The antenna-forming conductive track 4 is thus made up of segments referenced 4.1, which segments are of as great a width as possible (in practice, this width can be as much as 3 mm when depositing a conducive polymer by silkscreen printing). In the small zone 10, the illustrated conductive track is of locally-reduced width, thereby increasing its resistance, as represented in this case by segments 4.2, so that each of the turns of the conductive track is of a width that decreases progressively in said zone 10, with this applying both for the connections to the contact pads 6 of the integrated circuit 3 and to the connections with the conductive lines that pass between said contact pads. Finally, the antenna-forming spiral pattern 4 includes the above-mentioned very narrow conductive lines referenced 4.3 which are organized on the flush face 5 of the integrated circuit 3. The segments of progressively decreasing width 4.2 are naturally organized to extend towards the terminal ends of the very narrow conductive lines 4.3 for connection thereto.
As mentioned above, the width of the conducive track can be as much as 3 mm outside the above-mentioned zone 10, and said width can drop to about 0.2 mm within said zone close to the conductive lines 4.3 organized on the flush face 5 of the integrated circuit 3.
Finally, only the segments 4.2 of progressively decreasing width and the segments 4.3 of very narrow width increase locally the resistance of the conductive track forming the coupling antenna. Nevertheless, insofar as the zone 10 is small, the total length of the segments 4.2 and 4.3 in the conductive track represent only a small fraction of the total length of the conductive track. In practice, steps are taken to ensure that the total length of the higher resistance segments represents no more than 10% of the total length of the conductive track. It is then possible to envisage the conductive track passing or crossing several times over the flush face of the integrated circuit, using very narrow conductive lines each of a width that may be about 0.2 mm, for example, and with the lines being spaced apart by about 0.15 mm. In FIG. 1, a conductive track is shown organized to have three such crossings, but naturally this number could be different, and in particular it could be larger.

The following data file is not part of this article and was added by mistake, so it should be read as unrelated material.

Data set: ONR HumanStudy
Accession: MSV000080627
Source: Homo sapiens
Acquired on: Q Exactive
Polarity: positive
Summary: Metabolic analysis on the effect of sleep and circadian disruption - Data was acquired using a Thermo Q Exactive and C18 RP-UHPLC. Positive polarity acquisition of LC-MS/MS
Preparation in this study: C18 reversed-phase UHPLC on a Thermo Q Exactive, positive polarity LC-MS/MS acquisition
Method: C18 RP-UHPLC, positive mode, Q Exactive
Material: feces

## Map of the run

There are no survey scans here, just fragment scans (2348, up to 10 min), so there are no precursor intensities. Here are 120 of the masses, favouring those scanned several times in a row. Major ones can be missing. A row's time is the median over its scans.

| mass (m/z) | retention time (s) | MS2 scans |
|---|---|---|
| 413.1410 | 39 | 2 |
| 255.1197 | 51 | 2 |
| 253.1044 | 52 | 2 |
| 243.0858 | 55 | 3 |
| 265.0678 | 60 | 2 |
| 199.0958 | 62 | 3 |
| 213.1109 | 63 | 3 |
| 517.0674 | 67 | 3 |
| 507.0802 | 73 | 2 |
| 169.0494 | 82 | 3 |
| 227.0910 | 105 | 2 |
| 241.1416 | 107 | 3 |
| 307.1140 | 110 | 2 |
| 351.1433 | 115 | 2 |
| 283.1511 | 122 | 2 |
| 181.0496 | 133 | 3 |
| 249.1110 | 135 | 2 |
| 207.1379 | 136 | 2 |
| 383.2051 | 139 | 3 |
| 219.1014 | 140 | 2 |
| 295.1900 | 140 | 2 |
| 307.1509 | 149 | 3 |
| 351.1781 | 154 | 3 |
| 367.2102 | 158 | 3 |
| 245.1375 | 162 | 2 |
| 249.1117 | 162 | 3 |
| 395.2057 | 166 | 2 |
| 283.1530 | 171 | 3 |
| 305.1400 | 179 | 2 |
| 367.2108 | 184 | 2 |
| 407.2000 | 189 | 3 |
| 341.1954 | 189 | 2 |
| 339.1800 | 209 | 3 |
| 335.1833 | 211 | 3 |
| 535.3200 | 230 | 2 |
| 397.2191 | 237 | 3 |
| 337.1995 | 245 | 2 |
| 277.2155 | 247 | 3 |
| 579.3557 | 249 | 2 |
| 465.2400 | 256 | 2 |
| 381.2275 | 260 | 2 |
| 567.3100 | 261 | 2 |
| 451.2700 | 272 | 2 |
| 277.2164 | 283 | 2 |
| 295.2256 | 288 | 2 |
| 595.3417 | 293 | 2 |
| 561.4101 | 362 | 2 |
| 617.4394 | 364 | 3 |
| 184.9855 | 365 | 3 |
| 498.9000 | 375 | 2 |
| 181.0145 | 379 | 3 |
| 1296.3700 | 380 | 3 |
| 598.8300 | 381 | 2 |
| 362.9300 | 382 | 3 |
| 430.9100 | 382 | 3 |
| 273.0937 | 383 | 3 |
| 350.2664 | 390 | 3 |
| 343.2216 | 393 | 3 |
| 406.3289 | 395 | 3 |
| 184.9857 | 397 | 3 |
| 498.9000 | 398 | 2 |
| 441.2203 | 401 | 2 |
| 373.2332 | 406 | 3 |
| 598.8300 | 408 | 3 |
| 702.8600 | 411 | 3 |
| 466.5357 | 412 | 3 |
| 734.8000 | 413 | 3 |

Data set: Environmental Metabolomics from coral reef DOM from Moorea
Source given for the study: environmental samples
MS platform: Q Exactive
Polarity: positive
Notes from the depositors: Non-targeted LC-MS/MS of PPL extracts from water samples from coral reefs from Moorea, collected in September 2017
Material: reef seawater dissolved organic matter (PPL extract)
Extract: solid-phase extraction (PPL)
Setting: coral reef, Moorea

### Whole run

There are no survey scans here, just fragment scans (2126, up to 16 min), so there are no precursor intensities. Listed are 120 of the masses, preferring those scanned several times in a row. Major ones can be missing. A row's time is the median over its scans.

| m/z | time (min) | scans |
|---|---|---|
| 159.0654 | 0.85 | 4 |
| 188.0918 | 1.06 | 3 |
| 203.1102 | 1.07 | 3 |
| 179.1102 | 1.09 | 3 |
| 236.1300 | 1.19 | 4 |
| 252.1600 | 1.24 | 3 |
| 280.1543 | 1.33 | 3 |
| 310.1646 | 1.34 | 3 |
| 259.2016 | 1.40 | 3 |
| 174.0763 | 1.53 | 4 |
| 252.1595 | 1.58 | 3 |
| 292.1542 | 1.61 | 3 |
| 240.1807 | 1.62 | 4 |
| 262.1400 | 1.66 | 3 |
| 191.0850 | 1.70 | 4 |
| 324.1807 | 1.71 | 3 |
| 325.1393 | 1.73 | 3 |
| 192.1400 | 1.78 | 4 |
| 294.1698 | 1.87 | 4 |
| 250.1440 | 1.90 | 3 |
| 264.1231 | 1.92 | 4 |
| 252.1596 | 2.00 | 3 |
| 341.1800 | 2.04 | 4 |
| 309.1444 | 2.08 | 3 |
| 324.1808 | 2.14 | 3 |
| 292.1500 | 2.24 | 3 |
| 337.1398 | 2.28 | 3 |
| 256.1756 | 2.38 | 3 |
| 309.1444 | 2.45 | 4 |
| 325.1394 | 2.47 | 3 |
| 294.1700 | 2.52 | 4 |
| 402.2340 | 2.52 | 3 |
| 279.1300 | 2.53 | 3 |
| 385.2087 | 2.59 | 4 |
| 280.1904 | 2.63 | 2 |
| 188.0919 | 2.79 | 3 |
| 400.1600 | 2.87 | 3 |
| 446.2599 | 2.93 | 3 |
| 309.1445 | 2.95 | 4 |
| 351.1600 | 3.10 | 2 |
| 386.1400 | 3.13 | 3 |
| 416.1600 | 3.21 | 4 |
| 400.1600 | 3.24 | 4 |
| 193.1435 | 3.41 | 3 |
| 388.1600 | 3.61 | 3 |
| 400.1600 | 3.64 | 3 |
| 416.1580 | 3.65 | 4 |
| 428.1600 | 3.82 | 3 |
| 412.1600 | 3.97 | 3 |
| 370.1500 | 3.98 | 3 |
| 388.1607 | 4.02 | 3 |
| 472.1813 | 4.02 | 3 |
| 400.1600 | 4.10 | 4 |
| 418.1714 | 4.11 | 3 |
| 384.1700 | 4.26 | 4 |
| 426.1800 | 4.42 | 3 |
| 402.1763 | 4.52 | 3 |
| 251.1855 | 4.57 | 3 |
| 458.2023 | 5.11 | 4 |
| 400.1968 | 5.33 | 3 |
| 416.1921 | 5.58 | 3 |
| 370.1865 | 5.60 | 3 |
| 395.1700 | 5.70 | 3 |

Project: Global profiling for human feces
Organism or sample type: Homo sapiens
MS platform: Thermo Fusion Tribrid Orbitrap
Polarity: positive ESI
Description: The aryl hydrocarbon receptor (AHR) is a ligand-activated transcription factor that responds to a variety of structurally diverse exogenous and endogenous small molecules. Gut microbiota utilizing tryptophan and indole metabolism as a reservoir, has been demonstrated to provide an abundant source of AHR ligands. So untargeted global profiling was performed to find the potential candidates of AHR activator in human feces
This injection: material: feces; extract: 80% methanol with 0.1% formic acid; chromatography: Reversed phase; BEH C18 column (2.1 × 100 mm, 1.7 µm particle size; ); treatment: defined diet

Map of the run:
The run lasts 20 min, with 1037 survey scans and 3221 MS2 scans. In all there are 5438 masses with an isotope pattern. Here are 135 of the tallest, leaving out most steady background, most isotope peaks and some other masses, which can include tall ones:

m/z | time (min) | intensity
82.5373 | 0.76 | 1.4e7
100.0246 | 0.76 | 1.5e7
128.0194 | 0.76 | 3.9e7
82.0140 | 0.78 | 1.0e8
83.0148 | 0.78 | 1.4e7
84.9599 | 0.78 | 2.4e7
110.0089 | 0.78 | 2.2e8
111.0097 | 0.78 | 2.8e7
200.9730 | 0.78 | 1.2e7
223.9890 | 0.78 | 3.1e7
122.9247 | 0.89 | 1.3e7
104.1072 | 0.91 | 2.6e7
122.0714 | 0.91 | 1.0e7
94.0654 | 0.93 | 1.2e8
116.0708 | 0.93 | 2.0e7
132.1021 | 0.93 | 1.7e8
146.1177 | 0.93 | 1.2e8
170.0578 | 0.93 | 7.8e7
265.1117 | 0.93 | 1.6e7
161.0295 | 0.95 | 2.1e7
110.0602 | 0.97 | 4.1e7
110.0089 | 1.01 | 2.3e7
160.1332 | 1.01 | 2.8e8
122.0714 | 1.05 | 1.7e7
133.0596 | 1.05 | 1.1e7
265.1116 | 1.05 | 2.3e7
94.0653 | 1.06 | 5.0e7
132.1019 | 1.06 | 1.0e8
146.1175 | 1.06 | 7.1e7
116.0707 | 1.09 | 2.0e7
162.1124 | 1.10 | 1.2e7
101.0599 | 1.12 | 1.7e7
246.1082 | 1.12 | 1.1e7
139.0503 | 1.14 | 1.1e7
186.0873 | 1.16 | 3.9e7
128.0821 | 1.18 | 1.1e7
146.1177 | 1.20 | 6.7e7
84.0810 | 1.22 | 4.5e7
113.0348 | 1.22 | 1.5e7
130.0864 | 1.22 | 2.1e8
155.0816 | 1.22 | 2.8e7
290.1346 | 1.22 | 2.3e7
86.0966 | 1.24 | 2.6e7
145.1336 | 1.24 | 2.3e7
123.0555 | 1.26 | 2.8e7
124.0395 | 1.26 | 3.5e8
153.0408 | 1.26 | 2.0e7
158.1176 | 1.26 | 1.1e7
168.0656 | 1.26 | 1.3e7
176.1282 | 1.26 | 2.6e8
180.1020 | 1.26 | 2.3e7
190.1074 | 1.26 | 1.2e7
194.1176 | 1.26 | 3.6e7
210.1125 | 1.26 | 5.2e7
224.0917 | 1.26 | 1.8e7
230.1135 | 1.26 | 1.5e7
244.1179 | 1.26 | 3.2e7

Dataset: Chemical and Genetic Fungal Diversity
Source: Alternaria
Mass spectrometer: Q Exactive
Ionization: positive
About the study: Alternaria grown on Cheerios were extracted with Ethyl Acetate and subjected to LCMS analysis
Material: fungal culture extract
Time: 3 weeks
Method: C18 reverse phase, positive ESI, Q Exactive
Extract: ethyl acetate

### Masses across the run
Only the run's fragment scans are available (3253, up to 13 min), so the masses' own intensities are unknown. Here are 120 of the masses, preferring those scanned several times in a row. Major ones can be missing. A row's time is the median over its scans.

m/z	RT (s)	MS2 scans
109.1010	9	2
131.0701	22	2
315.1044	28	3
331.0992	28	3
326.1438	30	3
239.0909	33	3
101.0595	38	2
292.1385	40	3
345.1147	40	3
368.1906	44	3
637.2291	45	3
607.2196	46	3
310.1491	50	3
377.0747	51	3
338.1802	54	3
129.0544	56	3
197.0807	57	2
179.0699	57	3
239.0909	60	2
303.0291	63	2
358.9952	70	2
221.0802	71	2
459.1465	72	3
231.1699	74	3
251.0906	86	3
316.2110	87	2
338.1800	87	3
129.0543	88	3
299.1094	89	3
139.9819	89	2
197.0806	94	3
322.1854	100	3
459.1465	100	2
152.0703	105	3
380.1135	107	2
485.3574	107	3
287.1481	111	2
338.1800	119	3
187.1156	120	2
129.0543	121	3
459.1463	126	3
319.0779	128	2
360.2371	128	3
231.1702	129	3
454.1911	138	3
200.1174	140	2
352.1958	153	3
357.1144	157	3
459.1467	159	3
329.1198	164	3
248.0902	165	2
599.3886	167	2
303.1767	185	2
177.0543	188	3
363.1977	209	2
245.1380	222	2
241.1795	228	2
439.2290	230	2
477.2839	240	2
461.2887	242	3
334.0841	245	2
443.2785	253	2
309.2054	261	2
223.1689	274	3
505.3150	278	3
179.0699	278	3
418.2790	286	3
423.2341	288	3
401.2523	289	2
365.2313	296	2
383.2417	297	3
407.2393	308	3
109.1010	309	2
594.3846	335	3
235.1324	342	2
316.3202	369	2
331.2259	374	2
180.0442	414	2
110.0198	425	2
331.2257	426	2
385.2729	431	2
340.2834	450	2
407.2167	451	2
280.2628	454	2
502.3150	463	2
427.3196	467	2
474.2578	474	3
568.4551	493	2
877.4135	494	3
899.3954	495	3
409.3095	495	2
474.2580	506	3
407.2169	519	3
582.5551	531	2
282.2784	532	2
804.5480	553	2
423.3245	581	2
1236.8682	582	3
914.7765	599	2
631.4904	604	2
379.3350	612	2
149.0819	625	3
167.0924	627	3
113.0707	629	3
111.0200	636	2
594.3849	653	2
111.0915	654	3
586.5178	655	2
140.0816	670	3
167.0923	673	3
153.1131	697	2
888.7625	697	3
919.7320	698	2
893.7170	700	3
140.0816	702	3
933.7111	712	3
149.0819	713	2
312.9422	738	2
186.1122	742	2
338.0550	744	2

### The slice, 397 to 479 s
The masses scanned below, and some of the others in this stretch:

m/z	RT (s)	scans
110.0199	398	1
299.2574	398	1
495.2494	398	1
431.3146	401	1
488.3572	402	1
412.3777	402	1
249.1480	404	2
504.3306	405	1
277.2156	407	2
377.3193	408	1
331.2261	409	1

The conductive track 4 can be made entirely out of conductive polymer that is deposited by silkscreen printing. In which case, the manufacturing process has a single silkscreen printing step, with the conductive track being deposited simultaneously on the corresponding face of the card body and on the flush face of the integrated circuit which is embedded in said card body. This enables manufacture to be considerably simplified, so the resulting production costs are extremely competitive.
In another variant, it is possible to provide for the conductive track to be made in two or three separate steps, one of which relates to forming conductive lines on the flush face of the integrated circuit by a metallization technique.
Such a variant will be better understood with reference to FIG. 2 which shows an integrated circuit 3 whose flush face 5 has a pattern of conductive lines 4.3 with connection lands 4.4 at their ends, the entire pattern being made by metallization. The presence of contact lands referenced 6.1 will also be observed at the two contact pads 6 of the integrated circuit 3, these two lands likewise being made by metallization. This manufacturing step is preferably performed prior to the integrated circuit being embedded in the card body, and in particular it is preferably performed directly on the silicon wafer before it is cut up to form the individual integrated circuits. It is then possible in a single operation to metallize tens of thousands of integrated circuits. Under such circumstances, the printed circuits that are embedded already have the desired pattern of conductive lines 4.3 and of the associated connection lands 4.4 and 6.1. It then suffices to make the remaining portion of the conductive track, e.g. by making said remaining portion out of conductive polymer which is deposited by silkscreen printing on the face 2 of the card body, with connection being via segments of locally reduced width 4.2 extending the ends of the silk-screen printed pattern to the connection lands already presents on the flush face of the integrated circuit.